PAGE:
I had been looking forward to this movie for nearly two months. Ever since I heard that Peter Jackson (of the “LORD OF THE RINGS” fame) had produced a film directed and co-written by Neil Blomkamp about aliens living on Earth, I wondered if I would finally see a movie about aliens being oppressed or victimized by humans. Then I remember that I have seen similar concepts in other movies like “ALIENATION” and “E.T.”.

However, “DISTRICT 9” was also supposed to be allegory about the apartheid system that Blomkamp had lived under, during his youth. In the film, aliens find themselves stranded on Earth and are forced by the South Africans to live in housing districts that practically resemble slums. When a bureaucrat from a private company that has been contracted to deal with the aliens is exposed to their biotechnology, he begins to transform into an alien . . . and finds himself being hunted by the private company so that he can use the weaponry they had confiscated from the aliens.

I must admit that Blomkamp had a great concept. And I also thought it was clever of him to use documentary-style filmaking to describe the aliens’ arrival on Earth. Also, he was fortunate to get actor/writer Sharlto Copley, who gave an excellent and complex portrayal as the unfortunate bureaucrat, Wikus van der Merwe. I also enjoyed the film’s special effects and some of the cinematography. But in the end, I believe that Blomkamp had tripped himself with some questionable plotlines and his portrayal of the Nigerian gangsters.

There are some aspects of the plot that bothered me. One, how did the South Africans managed to board the mother ship from helicopters? And two, how was the mother ship able to hover over Johannesburg for nearly three decades without any liquid fuel or command module (which had dropped from the ship years earlier) to move it or keep it up in the skies? I also found the action sequences featured in the movie’s last half hour to be rather over-the-top at times. Blomkamp seemed to have read Michael Bay’s handbook on filming action sequences. And then there were the Nigerians.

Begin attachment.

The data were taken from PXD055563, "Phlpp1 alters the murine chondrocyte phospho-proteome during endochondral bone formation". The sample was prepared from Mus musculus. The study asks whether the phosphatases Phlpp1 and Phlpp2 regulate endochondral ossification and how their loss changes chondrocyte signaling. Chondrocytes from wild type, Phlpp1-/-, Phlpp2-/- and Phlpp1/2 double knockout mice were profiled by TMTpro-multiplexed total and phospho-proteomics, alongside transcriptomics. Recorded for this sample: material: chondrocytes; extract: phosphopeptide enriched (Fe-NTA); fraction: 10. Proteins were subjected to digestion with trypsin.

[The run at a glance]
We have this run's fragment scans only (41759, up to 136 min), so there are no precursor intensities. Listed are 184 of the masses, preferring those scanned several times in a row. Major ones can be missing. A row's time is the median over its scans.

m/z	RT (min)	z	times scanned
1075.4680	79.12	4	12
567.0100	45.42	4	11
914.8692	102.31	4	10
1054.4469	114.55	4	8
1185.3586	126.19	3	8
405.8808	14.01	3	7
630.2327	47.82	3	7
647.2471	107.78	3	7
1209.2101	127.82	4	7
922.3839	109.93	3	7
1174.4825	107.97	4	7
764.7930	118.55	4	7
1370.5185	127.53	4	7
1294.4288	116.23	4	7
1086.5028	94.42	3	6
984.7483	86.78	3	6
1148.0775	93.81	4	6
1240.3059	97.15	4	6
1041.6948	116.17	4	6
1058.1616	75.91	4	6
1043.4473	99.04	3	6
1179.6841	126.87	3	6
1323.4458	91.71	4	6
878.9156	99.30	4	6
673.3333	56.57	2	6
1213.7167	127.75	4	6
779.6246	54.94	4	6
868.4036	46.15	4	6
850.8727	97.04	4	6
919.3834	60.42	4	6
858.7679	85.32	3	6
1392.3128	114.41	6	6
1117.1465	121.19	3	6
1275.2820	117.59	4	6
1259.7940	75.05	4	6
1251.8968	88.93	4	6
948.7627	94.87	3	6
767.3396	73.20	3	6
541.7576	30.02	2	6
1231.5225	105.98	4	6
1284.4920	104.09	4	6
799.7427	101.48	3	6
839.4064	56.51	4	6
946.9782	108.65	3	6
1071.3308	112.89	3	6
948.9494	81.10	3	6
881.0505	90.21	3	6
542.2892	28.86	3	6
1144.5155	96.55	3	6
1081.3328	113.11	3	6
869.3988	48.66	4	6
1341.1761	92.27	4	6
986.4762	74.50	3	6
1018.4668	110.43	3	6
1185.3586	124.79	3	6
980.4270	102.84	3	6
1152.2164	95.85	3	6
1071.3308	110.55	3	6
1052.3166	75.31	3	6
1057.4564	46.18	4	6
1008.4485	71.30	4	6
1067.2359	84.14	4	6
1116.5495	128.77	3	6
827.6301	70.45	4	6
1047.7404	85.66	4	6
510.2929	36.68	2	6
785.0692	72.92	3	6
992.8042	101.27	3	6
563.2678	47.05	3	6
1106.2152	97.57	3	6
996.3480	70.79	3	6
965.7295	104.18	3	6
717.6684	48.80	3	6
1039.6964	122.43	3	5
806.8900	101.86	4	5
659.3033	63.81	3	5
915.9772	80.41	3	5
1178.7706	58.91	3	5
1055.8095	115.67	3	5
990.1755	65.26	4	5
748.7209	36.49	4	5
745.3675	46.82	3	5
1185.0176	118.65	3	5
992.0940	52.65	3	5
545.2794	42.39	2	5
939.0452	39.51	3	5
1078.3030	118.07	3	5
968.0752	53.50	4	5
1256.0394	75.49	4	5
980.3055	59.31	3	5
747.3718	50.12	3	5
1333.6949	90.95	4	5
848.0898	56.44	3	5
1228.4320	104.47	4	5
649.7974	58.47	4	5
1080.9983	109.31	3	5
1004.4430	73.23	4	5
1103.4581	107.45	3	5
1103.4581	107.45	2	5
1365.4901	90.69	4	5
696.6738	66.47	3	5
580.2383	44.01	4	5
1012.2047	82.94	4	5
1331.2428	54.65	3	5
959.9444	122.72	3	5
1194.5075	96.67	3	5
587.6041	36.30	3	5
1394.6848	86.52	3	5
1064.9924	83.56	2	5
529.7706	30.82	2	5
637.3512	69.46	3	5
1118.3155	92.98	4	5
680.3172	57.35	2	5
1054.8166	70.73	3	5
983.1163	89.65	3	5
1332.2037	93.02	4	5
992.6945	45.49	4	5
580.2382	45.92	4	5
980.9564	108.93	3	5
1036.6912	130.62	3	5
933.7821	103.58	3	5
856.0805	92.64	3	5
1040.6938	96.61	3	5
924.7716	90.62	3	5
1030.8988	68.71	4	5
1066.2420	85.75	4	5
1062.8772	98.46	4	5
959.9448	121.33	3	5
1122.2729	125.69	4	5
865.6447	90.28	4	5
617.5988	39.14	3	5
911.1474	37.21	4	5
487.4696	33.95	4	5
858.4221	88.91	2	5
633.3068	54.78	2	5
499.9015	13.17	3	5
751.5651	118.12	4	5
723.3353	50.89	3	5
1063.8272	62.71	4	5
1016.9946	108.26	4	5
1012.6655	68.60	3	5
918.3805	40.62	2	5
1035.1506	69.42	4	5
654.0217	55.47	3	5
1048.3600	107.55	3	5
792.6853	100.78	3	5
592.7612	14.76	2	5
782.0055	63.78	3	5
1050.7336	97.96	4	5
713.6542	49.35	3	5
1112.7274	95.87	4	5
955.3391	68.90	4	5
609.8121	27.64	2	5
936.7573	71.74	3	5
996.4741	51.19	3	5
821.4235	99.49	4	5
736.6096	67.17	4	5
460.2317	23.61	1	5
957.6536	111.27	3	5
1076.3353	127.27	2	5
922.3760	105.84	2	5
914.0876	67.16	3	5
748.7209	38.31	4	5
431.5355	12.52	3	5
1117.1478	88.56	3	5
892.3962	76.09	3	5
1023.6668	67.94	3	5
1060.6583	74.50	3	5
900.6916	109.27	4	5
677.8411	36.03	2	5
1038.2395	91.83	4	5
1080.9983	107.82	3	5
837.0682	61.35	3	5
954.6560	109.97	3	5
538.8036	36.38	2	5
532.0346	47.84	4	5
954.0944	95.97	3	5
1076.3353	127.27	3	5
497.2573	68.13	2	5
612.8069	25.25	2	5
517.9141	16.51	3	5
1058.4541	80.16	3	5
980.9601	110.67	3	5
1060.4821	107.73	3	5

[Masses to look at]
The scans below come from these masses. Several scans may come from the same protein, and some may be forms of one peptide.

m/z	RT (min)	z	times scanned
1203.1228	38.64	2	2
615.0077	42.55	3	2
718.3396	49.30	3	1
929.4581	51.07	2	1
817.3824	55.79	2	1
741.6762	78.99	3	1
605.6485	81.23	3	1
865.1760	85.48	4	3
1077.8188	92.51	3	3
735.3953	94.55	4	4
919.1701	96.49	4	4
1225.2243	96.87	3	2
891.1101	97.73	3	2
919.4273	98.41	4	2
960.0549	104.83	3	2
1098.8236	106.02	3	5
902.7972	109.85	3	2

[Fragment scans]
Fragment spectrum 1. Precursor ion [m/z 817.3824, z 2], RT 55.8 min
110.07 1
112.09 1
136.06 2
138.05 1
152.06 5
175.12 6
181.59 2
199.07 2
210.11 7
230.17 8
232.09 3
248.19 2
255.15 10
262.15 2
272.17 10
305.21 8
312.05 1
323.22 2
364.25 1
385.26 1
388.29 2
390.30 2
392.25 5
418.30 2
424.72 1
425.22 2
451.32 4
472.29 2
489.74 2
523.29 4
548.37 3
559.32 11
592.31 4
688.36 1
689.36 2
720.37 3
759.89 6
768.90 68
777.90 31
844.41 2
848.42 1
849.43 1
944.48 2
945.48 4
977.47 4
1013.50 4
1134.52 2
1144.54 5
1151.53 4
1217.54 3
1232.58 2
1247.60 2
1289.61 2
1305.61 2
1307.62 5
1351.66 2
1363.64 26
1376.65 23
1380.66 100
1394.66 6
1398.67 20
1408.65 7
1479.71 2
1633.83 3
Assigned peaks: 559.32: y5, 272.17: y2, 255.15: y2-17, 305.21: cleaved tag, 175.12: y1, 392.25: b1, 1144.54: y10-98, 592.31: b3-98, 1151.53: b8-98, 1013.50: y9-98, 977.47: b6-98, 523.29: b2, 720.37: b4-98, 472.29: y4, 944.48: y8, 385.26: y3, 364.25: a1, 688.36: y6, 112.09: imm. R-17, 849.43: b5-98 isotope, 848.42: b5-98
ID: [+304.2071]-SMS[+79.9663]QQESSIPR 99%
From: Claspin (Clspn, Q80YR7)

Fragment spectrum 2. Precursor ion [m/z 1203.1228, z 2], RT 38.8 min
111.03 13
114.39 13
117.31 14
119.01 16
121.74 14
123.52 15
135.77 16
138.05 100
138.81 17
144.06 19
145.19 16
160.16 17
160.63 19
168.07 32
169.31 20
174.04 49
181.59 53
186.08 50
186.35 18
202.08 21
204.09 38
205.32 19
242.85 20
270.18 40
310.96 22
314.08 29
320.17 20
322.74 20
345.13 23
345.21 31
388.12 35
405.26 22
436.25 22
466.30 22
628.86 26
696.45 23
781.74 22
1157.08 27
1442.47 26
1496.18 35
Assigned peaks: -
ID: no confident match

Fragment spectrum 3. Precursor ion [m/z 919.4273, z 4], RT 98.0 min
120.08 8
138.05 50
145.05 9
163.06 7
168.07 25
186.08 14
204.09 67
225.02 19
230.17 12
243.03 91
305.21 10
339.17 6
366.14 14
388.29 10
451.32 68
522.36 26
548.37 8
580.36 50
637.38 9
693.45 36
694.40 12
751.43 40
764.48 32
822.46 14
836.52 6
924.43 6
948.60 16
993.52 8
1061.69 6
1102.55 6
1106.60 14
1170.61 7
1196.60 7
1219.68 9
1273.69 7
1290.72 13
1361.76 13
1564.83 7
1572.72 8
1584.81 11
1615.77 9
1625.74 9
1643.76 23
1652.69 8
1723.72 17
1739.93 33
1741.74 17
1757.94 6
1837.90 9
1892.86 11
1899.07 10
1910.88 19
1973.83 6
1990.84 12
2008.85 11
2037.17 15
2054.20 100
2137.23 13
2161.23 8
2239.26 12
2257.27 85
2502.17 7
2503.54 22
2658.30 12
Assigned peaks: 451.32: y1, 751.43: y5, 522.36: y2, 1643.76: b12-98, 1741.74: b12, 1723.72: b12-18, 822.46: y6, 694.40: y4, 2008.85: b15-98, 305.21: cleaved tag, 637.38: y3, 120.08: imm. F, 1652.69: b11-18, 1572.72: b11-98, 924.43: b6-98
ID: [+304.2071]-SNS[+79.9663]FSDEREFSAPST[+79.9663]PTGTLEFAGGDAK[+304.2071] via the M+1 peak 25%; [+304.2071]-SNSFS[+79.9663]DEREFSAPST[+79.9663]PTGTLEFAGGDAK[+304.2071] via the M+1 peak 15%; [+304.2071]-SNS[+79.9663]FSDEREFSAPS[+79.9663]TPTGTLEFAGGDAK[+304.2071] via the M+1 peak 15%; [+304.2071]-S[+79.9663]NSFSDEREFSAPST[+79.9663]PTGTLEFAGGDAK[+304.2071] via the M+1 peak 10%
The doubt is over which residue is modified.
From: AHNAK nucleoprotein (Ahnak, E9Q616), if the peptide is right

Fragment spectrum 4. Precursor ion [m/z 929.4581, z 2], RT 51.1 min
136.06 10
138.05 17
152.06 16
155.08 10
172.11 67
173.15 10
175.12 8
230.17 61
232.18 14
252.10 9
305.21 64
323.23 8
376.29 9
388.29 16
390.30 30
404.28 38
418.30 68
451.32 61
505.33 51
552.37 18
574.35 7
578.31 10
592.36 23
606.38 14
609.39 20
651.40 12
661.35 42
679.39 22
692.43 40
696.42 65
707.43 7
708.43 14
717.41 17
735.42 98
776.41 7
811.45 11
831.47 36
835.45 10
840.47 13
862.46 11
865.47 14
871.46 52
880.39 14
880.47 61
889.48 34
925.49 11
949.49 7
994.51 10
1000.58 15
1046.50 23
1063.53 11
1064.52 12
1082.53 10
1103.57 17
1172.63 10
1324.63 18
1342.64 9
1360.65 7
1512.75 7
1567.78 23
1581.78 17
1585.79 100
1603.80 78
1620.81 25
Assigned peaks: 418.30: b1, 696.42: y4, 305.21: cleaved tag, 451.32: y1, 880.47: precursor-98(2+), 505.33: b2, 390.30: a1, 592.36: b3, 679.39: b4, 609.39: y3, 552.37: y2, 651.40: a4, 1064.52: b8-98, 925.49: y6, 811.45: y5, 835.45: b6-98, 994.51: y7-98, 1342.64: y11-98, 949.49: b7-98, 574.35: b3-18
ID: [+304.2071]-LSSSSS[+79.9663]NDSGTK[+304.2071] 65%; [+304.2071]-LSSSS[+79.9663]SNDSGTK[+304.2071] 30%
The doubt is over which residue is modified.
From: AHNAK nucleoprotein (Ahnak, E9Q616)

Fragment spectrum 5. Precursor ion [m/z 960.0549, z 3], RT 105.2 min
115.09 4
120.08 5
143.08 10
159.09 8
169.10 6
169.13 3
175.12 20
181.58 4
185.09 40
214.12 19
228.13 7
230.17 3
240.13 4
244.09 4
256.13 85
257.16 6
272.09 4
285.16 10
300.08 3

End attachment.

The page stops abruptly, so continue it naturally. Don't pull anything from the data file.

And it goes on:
Blomkamp’s allegory about apartheid was certainly given full support from his portrayal of the white and black South Africans’ intolerance toward the stranded aliens. But he had underminded his message with an offensive portrayal of the Nigerians. The gangsters are led by a wheelchair-bound Nigerian, who is told by his shaman (called “witch doctor” in the film) to consume the flesh of aliens in order to regain his health. In fact, a white South African female in the movie’s mockumentary informs moviegoers that the Nigerians’ “superstition” that the aliens’ flesh would be able to cure many of humanity’s ailiments. And the only females willing to have sex with another species – namely the aliens – are Nigerian women. It was quite clear in the film that no white females willing to commit such an act. As I had stated earlier, the Nigerian gangster’s shaman is referred to as a “witch doctor” – a term that many non-Christian or non-Muslim Africans would find offensive. In fact, I found the movie’s portrayal of the Nigerians to be very offensive. And as a relative of mine had pointed out, the Nigerians portrayed in “DISTRICT 9” may have regressed the motion pictures’ portrayal of blacks a good five hundred years.

I wish I could say that I liked “DISTRICT 9”. As I had earlier pointed out, Blomkamp’s decision to use the relationship between the stranded aliens and their South African hosts could have served as a perfect allegory to apartheid. But the plotlines leading to the humans’ internment of the aliens, the drawn-out action sequences in the movie’s last half hour and its portrayal of the Nigerians turned me off. I found “DISTRICT 9” to be a disappointing film.